year-to-date
in 2020.
Instrument system sales decreased 1% and 15% for the third quarter and first nine months of 2020, respectively, as a result of weaker demand for our products by our customers due to interruption of business activities and the uncertainty caused by the
COVID-19
pandemic. Foreign currency translation in the third quarter was neutral and decreased instrument system sales by 1% for the first nine months of 2020.
Recurring revenues (combined sales of precision chemistry consumables and services) increased 6% and were flat for the third quarter and first nine months of 2020, respectively, also due to the interruption of business activities and the uncertainty caused by the
COVID-19
pandemic. Chemistry consumable sales increased 8% and were flat in the third quarter and first nine months of 2020, respectively, while service sales increased 5% and were flat in the third quarter and first nine months of 2020, respectively. In the third quarter, both chemistry consumable and service sales benefited from the increased demand for our products and services as our customers began to reopen laboratory and manufacturing operations. Recurring revenues were positively impacted by foreign currency translation, which increased sales by 1% in the third quarter; however, foreign currency translation negatively impacted sales by 1%
year-to-date
in 2020.
31

In the third quarter of 2020, the Company’s sales in Europe increased 11% with foreign currency translation adding 6% to Europe’s sales growth. The Americas’ sales grew 2%, as a 5% sales growth in the U.S. was partially offset by a decline in sales in Americas Other. Asia’s sales declined by 1% as China’s 4% sales growth was offset by declines in Japan as well as the other geographies in Asia.
Year-to-date,
the sales declines were broad-based across the world and were due to the weaker demand and disruption of business activities caused by the
COVID-19
lockdowns, except in Europe where sales were flat as compared to the prior year. Foreign currency translation was neutral to Europe’s sales
year-to-date.
The Americas’ sales declined 7%
year-to-date
and Asia’s sales declined 11% with foreign currency translation negatively impacting sales by 1%.
The
year-to-date
sales decline in Asia was primarily driven by the 20% decrease in sales in China. Sales in China increased 4% in the third quarter of 2020, improving from the 32% decline experienced in the first half of 2020, as the
COVID-19
business restrictions in China were slowly lifted. Excluding China’s sales, the Company’s
year-to-date
sales declined 4% with foreign currency translation negatively impacting sales by 1%.
Sales to our pharmaceutical and industrial customers in the third quarter improved as compared to the first half of 2020, as the demand for our products and services increased as these customers began to resume laboratory and manufacturing operations after the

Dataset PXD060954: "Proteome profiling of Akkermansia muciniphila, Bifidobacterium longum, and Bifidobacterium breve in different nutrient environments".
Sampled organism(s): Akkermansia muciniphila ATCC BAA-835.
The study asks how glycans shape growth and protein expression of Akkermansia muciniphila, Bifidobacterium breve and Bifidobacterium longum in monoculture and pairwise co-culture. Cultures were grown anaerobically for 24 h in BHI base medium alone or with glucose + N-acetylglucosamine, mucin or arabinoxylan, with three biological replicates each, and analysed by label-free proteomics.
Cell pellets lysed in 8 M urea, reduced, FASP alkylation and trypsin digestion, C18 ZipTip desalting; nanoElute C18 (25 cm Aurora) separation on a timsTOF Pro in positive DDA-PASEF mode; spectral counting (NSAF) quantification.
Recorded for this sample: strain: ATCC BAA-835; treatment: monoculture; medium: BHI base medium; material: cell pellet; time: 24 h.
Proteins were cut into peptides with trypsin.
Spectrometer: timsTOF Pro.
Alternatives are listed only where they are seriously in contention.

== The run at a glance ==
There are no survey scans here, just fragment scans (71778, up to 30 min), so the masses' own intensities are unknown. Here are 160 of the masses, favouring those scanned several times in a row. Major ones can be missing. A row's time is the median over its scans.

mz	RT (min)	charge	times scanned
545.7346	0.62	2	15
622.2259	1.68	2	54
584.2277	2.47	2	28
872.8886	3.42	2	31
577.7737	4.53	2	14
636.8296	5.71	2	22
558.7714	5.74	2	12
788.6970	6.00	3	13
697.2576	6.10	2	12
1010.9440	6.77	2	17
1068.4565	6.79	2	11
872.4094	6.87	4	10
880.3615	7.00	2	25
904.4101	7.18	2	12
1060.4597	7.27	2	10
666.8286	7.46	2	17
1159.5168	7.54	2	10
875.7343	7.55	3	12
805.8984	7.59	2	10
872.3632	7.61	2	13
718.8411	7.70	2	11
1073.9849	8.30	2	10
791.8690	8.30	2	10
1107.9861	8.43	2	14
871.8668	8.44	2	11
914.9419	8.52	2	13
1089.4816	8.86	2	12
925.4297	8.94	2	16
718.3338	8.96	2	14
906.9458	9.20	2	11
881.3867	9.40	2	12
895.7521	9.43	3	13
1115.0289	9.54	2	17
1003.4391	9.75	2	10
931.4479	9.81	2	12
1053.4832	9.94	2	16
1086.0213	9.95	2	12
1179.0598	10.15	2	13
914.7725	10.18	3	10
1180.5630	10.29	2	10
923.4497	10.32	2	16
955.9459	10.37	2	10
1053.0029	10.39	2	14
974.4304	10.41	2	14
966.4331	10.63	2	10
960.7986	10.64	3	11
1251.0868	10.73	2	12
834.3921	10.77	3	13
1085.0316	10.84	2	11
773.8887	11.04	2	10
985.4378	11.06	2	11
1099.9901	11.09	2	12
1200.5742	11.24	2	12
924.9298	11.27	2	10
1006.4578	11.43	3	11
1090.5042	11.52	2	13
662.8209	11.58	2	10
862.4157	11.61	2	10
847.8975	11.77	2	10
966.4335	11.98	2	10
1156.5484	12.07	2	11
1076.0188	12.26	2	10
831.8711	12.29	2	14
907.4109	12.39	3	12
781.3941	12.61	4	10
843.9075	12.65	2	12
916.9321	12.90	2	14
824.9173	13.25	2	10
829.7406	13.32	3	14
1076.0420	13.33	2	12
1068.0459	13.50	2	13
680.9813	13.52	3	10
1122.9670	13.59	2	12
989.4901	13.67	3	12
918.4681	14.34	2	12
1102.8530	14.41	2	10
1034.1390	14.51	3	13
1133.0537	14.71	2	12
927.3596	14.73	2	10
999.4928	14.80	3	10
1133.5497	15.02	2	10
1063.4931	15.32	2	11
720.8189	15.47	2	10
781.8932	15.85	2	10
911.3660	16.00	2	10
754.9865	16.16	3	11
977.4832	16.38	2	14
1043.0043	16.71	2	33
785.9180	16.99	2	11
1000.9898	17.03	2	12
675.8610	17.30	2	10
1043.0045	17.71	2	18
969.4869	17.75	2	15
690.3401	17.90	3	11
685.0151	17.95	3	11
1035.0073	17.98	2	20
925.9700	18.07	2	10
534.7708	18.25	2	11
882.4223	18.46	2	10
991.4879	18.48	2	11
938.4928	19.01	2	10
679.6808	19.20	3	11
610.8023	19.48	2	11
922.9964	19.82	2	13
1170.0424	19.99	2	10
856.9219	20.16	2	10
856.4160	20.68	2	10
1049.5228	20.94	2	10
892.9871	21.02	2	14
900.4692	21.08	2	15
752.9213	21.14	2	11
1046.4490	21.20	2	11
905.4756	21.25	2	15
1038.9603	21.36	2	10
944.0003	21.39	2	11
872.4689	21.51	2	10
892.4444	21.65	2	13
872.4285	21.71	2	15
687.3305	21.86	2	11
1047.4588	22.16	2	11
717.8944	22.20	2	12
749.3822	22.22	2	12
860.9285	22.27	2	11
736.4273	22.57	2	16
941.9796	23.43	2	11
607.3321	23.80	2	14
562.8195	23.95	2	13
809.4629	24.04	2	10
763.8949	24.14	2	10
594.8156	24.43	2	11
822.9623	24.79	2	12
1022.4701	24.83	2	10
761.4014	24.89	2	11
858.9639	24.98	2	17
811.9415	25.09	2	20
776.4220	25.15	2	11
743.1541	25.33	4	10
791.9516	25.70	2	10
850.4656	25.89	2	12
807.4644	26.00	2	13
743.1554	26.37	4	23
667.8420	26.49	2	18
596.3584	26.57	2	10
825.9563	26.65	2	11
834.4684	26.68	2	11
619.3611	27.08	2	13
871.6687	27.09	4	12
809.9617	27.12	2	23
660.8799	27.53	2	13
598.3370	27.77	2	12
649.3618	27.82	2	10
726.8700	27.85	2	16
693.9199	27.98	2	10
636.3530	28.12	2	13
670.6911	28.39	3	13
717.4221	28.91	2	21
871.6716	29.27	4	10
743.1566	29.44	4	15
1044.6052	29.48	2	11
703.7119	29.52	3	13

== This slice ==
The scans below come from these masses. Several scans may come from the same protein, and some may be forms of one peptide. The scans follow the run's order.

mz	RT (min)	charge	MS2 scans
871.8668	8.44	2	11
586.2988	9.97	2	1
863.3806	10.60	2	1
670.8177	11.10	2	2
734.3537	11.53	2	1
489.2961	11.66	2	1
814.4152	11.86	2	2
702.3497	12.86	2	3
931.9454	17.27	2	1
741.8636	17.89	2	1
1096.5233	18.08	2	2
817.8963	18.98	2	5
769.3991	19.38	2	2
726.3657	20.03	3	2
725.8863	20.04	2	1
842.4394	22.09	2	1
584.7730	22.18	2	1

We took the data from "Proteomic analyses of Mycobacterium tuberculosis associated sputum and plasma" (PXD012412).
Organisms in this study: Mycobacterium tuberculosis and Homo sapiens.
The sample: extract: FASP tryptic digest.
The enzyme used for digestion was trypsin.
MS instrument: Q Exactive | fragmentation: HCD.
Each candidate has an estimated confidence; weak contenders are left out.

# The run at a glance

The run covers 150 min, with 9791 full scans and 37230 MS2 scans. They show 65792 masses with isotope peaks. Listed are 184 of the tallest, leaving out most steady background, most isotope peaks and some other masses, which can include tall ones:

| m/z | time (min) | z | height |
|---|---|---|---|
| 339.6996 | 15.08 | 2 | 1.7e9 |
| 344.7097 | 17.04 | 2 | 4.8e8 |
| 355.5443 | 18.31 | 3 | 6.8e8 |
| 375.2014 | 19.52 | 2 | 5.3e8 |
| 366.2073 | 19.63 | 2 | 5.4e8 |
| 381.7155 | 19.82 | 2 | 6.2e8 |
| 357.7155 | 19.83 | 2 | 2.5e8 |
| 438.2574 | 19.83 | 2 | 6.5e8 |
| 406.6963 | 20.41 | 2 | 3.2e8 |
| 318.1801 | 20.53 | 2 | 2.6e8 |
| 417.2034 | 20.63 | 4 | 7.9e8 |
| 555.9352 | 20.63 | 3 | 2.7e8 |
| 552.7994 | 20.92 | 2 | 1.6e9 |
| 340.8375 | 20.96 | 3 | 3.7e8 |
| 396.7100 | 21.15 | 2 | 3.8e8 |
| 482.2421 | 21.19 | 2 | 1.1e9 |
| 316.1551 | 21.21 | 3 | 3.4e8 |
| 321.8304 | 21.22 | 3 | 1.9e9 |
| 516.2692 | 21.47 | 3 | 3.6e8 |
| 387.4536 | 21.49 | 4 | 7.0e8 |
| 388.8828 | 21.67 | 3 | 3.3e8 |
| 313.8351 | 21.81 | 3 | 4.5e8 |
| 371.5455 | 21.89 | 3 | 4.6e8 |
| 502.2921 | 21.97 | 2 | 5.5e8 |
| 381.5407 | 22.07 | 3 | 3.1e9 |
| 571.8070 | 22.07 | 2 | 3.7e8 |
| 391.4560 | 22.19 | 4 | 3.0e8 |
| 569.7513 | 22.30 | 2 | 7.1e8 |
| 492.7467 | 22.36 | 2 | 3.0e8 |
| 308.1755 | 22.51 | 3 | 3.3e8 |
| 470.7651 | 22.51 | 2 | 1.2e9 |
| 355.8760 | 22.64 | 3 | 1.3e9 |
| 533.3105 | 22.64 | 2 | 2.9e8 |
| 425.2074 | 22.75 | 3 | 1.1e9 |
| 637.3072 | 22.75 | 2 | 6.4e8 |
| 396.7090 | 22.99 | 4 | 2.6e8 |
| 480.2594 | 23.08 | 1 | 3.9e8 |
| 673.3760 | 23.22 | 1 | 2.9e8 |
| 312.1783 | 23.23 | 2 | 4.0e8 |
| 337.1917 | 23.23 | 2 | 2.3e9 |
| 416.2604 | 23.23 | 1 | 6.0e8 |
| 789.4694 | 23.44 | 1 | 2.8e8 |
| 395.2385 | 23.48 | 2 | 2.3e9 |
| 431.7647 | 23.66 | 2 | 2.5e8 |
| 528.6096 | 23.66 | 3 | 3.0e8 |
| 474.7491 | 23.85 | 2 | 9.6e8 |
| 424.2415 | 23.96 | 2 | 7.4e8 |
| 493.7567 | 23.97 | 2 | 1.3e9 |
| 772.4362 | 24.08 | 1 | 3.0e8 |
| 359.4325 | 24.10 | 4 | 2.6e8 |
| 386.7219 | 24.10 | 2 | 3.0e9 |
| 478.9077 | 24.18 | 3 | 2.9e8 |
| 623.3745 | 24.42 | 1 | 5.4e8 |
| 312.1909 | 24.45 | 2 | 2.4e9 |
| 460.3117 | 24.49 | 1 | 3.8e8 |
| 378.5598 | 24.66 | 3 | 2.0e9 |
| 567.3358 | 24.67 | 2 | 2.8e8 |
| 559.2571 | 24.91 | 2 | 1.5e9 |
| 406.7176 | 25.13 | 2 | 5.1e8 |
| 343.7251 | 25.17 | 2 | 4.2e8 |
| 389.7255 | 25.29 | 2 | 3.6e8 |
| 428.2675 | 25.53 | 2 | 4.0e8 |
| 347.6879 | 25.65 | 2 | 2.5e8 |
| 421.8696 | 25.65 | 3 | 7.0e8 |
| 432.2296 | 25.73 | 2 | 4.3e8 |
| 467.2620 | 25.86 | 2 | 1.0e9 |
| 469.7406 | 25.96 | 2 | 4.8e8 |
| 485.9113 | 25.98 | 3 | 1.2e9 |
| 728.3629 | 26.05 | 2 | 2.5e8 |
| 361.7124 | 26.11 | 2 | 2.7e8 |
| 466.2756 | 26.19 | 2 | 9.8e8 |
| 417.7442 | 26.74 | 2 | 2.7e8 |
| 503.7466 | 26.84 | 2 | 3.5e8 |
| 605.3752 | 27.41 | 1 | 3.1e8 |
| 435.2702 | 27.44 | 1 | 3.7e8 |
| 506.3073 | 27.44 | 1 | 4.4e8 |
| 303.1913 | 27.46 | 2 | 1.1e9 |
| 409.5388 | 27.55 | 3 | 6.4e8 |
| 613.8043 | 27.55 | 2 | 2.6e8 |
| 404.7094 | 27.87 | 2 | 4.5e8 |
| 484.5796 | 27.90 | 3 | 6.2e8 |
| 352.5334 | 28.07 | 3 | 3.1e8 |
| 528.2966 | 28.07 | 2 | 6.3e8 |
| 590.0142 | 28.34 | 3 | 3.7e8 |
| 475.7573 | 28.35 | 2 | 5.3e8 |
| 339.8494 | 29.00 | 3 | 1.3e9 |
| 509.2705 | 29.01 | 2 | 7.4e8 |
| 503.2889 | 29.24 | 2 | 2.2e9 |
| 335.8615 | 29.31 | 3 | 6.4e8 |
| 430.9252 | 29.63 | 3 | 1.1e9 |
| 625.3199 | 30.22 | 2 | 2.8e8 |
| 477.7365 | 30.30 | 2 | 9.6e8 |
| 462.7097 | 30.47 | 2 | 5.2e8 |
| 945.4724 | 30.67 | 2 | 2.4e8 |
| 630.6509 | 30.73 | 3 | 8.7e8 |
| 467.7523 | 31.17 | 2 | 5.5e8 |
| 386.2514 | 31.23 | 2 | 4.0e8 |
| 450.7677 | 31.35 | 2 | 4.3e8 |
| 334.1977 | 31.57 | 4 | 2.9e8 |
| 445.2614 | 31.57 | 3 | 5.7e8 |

COVID-19
lockdowns. Sales to pharmaceutical customers increased 5% in the third quarter and decreased 5%
year-to-date,
as the decline was primarily driven by the disruption in business activities caused by
COVID-19,
and the effect of foreign currency translation increasing sales by 1% for the third quarter and decreasing sales by 1%
year-to-date.
Combined sales to industrial customers, which include material characterization, food, environmental and fine chemical markets, increased 5% in the third quarter and declined 6%
year-to-date,
primarily due to lower demand caused by the
COVID-19
pandemic, with the effect of foreign currency translation increasing sales by 2% for the third quarter and being neutral
year-to-date.
In addition, TA’s sales declined 7% and 12% in the third quarter and first nine months of 2020, respectively.
Sales to academic and governmental customers declined by 8% and 17% in the third quarter and first nine months of 2020, respectively, as the demand for our products and services declined as the academic and governmental institutions adjusted their spending to mitigate the effects of the
COVID-19
pandemic. The most significant decline in academic and governmental sales in both the third quarter and
year-to-date
occurred in China where sales declined 32% and 42%, respectively, as the government mandated spending reductions. Foreign currency translation decreased academic and governmental sales by 1% for both the third quarter and first nine months of 2020. Sales to our academic and governmental customers are highly dependent on when institutions receive funding to purchase our instrument systems and, as such, sales can vary significantly from period to period.
Operating income decreased 9% and 19% for the third quarter and first nine months of 2020, respectively. The third quarter operating income decrease can be attributed to the change in sales mix, unfavorable manufacturing absorption and unfavorable foreign currency translation. The
year-to-date
decline in operating income can be attributed to the decline in sales volumes caused by the
COVID-19
pandemic, unfavorable manufacturing absorption and unfavorable foreign currency translation. Both the quarter and
year-to-date